Teachers describe overwhelming workload; School Committee votes to approve and implement MOA V
About a dozen teachers described regularly staying at school late into the evening, struggling to find the hours in the day to complete the work asked of them and sacrificing time with their families for their jobs in emotional public comments during Tuesday’s School Committee meeting.
To address this workload, some high school educators asked the School Committee to consider implementing a cap of 100 students per educator. For the LHS history and math departments, caseloads can currently be as high as 125 students per teacher.
Jill Gormisky was one of a handful of math teachers who spoke up on Tuesday. Having taught at LHS for seven years, Gormisky came to the meeting to share “the challenges of balancing 125 students while having a family, and the impact it has on our students.”
Gormisky stressed that she loves teaching and loves her students. But when she became a mother, Gormisky made the difficult decision to drop down from working over 50 hours per week to 80% part-time teaching – meaning, in her department, four classes and 100 students, as opposed to 125 students across five classes. With a lower caseload, Gormisky has been able to spend more time providing support to her students. But even at 80% teaching, Gormisky still often works late into the evening and on weekends: “Essentially, I’m a part-time employee working a full-time job,” she said.
“The extra effort we put into grading student work holistically, and writing creative lessons, is above and beyond anything I’ve ever experienced at other schools I’ve taught at,” Gormisky said. “If we don’t have time to sustain these practices, then our students will not receive the quality of education we know they deserve.”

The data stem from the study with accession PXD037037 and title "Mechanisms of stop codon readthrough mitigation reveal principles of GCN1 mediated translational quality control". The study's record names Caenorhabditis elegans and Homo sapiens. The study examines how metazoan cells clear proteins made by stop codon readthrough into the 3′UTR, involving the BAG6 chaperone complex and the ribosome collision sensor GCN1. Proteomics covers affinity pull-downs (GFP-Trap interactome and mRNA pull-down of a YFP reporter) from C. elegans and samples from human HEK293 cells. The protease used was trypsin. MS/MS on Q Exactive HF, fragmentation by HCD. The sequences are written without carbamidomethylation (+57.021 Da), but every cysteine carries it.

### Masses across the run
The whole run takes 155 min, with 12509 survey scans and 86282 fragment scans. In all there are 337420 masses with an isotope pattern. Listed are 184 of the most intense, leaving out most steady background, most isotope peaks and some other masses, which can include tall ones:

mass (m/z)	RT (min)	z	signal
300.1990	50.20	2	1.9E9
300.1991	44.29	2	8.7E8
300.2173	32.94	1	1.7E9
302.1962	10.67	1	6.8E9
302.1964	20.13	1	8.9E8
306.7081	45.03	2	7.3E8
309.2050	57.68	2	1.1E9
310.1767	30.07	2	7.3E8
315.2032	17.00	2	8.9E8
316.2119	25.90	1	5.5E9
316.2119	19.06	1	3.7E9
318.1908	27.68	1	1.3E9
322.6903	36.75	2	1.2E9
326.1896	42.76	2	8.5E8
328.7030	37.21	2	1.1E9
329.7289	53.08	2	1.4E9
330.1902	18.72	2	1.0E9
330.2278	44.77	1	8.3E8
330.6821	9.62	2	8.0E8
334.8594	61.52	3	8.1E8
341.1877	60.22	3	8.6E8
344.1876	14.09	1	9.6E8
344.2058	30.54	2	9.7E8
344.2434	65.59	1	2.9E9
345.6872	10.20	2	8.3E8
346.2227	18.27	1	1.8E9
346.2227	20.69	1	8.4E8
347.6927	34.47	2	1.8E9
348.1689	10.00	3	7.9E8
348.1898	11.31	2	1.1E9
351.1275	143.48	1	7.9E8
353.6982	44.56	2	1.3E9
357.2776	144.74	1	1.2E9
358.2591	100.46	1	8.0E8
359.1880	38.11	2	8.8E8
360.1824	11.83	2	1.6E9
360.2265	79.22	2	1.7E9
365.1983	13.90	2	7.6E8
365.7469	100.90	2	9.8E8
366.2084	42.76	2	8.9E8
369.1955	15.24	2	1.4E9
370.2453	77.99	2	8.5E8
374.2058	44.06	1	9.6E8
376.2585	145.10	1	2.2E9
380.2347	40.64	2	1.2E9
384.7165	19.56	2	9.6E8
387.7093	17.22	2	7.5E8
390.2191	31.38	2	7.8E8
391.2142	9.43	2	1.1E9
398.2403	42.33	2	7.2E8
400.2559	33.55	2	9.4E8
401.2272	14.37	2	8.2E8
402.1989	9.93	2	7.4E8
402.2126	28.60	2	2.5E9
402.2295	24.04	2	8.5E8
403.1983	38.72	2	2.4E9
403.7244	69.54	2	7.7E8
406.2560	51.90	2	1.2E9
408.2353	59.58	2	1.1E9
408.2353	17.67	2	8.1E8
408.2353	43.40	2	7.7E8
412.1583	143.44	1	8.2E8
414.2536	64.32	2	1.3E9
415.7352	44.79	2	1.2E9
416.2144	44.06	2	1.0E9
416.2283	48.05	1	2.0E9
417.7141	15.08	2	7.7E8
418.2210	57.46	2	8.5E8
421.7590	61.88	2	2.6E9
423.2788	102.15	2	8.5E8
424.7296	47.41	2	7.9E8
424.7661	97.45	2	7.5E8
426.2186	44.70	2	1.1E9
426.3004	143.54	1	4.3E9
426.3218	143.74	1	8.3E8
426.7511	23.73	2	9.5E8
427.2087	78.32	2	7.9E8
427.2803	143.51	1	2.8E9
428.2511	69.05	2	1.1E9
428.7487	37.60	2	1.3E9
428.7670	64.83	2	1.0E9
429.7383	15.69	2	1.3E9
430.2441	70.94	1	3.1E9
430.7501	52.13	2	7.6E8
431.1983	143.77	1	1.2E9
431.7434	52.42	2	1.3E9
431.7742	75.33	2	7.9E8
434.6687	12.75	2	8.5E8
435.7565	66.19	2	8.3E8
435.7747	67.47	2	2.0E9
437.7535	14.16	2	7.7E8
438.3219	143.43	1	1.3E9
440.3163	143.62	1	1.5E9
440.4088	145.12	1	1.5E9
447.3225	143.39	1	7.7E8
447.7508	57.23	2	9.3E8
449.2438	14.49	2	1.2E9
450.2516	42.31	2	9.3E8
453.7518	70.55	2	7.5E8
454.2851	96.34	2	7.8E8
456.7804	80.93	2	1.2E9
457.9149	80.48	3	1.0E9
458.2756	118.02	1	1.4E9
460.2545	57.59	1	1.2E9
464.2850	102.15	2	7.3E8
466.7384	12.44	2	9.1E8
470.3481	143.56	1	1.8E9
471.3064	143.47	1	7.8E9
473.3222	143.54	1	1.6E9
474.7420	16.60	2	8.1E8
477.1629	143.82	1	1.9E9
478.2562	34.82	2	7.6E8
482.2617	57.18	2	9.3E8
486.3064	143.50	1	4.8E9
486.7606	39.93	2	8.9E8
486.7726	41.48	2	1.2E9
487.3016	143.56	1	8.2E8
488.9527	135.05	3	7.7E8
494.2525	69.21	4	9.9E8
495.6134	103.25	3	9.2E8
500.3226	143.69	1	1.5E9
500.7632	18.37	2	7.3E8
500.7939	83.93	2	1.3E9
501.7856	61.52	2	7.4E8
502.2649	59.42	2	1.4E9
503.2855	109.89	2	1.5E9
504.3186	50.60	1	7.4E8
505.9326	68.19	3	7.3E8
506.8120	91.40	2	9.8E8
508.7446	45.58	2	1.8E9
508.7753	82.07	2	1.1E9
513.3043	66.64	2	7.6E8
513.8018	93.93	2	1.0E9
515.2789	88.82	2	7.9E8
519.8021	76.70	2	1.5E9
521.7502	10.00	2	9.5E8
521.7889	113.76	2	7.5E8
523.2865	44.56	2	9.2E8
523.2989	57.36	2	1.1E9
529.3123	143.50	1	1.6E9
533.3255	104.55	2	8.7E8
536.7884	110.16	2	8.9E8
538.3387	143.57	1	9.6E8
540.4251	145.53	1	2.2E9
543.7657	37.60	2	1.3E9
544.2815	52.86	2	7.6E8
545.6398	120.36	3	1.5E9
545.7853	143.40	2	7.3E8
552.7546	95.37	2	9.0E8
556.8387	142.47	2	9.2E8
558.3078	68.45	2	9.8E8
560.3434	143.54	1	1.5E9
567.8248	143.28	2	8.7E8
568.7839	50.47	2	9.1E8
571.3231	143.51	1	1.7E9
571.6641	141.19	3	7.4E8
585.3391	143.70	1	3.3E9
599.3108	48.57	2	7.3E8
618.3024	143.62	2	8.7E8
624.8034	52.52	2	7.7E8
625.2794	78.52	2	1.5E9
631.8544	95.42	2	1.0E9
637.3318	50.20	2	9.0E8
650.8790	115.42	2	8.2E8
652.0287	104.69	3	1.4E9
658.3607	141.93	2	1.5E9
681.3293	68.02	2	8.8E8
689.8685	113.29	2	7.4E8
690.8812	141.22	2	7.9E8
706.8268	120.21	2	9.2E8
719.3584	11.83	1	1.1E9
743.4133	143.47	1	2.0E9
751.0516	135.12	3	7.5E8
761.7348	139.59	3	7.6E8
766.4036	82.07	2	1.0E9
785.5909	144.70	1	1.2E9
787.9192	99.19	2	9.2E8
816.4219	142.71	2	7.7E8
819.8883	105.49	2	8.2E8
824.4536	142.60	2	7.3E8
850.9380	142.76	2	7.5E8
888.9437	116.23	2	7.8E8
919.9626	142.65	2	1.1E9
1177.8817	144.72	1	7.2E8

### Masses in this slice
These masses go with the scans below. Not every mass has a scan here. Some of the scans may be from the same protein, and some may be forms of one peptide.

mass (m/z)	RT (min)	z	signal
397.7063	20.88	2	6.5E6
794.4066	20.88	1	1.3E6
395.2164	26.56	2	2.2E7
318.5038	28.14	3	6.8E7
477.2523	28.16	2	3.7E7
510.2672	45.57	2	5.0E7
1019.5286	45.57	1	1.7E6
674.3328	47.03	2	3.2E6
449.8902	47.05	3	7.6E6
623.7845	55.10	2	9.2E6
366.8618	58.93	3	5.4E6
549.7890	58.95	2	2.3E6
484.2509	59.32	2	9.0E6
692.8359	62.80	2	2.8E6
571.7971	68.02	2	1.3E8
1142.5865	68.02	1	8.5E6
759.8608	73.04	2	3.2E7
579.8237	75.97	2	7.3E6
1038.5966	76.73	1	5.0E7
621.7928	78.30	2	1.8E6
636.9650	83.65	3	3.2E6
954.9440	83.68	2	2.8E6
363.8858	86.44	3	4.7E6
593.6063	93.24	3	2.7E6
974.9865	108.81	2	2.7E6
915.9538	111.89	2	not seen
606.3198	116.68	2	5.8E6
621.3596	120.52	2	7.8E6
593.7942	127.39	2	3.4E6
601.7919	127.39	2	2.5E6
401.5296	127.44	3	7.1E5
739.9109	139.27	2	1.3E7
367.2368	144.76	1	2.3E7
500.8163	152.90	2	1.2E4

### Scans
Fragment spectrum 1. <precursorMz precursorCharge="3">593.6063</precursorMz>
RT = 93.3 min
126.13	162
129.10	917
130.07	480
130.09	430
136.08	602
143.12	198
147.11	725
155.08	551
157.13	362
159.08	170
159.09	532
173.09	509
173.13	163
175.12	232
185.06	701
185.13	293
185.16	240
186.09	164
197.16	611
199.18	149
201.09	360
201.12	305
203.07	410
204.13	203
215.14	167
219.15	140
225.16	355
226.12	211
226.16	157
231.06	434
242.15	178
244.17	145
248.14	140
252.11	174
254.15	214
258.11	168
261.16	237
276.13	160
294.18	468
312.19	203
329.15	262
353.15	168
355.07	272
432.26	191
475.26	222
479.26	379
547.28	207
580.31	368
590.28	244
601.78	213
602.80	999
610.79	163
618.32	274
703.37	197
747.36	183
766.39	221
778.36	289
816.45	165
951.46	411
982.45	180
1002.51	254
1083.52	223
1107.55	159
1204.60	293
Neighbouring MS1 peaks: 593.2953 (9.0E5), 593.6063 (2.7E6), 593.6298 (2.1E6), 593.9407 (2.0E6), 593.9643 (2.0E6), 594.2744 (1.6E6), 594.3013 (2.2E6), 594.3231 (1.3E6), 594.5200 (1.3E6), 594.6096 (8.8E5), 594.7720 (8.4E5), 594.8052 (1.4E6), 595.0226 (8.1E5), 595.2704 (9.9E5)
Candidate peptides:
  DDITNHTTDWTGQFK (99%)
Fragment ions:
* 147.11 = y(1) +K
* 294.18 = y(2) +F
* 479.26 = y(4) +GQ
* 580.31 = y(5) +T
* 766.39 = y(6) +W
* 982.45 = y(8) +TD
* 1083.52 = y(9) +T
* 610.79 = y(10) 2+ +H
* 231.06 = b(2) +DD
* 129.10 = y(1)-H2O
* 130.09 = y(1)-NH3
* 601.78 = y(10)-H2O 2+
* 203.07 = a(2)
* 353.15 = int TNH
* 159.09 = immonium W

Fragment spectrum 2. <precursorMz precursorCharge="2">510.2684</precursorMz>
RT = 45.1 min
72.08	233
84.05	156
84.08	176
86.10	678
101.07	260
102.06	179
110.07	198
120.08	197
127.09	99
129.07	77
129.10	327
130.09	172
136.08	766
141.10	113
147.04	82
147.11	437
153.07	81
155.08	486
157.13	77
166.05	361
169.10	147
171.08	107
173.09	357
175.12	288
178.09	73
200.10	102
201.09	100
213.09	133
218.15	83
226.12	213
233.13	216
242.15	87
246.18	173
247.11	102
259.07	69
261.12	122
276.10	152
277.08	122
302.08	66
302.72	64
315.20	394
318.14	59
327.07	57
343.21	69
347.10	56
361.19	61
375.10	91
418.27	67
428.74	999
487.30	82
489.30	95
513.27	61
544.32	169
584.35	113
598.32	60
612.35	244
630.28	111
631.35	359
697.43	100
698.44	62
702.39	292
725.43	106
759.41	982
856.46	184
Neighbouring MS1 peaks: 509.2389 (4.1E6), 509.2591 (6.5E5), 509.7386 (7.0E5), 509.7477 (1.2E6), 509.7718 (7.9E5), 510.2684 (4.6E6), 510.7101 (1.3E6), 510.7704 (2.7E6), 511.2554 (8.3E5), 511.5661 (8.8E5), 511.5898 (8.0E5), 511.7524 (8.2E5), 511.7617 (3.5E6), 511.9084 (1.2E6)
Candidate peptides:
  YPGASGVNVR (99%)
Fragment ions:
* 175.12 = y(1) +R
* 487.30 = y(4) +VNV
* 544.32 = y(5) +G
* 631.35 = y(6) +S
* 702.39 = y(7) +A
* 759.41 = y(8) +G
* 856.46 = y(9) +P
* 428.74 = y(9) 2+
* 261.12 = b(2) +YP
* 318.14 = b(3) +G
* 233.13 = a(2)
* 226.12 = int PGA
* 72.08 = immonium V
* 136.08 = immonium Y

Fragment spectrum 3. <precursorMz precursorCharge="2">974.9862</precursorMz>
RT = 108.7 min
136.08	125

“Many of my colleagues with five classes are having to make similar decisions regularly,” she added, through tears, “about whether to be a good teacher, or a good partner, friend, mother or family member.”
A couple of LEA members spoke on behalf of elementary school special educators with overwhelming caseloads.
Lexington Education Association Vice President Amy Morin read a statement on behalf of an elementary special education teacher. With a caseload of 10 students, this educator only has time to administer assessments during her lunch and prep time, Morin said.
“I would like the School Committee, and others at this meeting, to understand that there is not enough time in my day to complete work, and I am always spending at least one weekend day doing a significant amount of work,” Morin said on behalf of the educator. “I am exhausted, and I am getting burnt out, but I’m always working hard and working to provide the best possible instruction and emotional support for my students.”
A couple of high school students also spoke up in support of educators.
Nathaniel Dvorkin, a current LHS senior, said that while every year he has been at LHS has been “unusual and difficult” for students and faculty alike, “this year in particular has been difficult for the school community because there has been this underlying feeling that the administration is not prioritizing the mental, emotional and physical safety, health and well-being of the school community.” He has observed that teachers “are more overworked this year than I have ever previously seen as an LPS student; they are sacrificing their time, their commitments and their sleep to keep up with the constant changes and new expectations of their job.”
The rampant burnout among teachers, he said, has a direct negative impact on students: “We can’t learn in an environment that is barely holding together.”
Educators spoke up during the meeting after raising the same issues internally “a significant number of times,” according to Lexington Education Association President Avon Lewis. She cited the class action grievance filed last year as one example, adding that while the district addressed some issues when the grievance was filed, some of the same challenges are worsening again now, especially because the “base problem” of an overwhelming workload has not been adequately addressed.
Educators wanted to make sure that School Committee members were aware of the depth of the challenges they faced on the ground, according to Lewis. “The School Committee asks for the moon and the stars, and the educators work hard to make it happen,” Lewis wrote, “but everything takes resources – time, money, people, pure creative effort – and accounting for those resources needs to be part of the district’s ambitious vision.”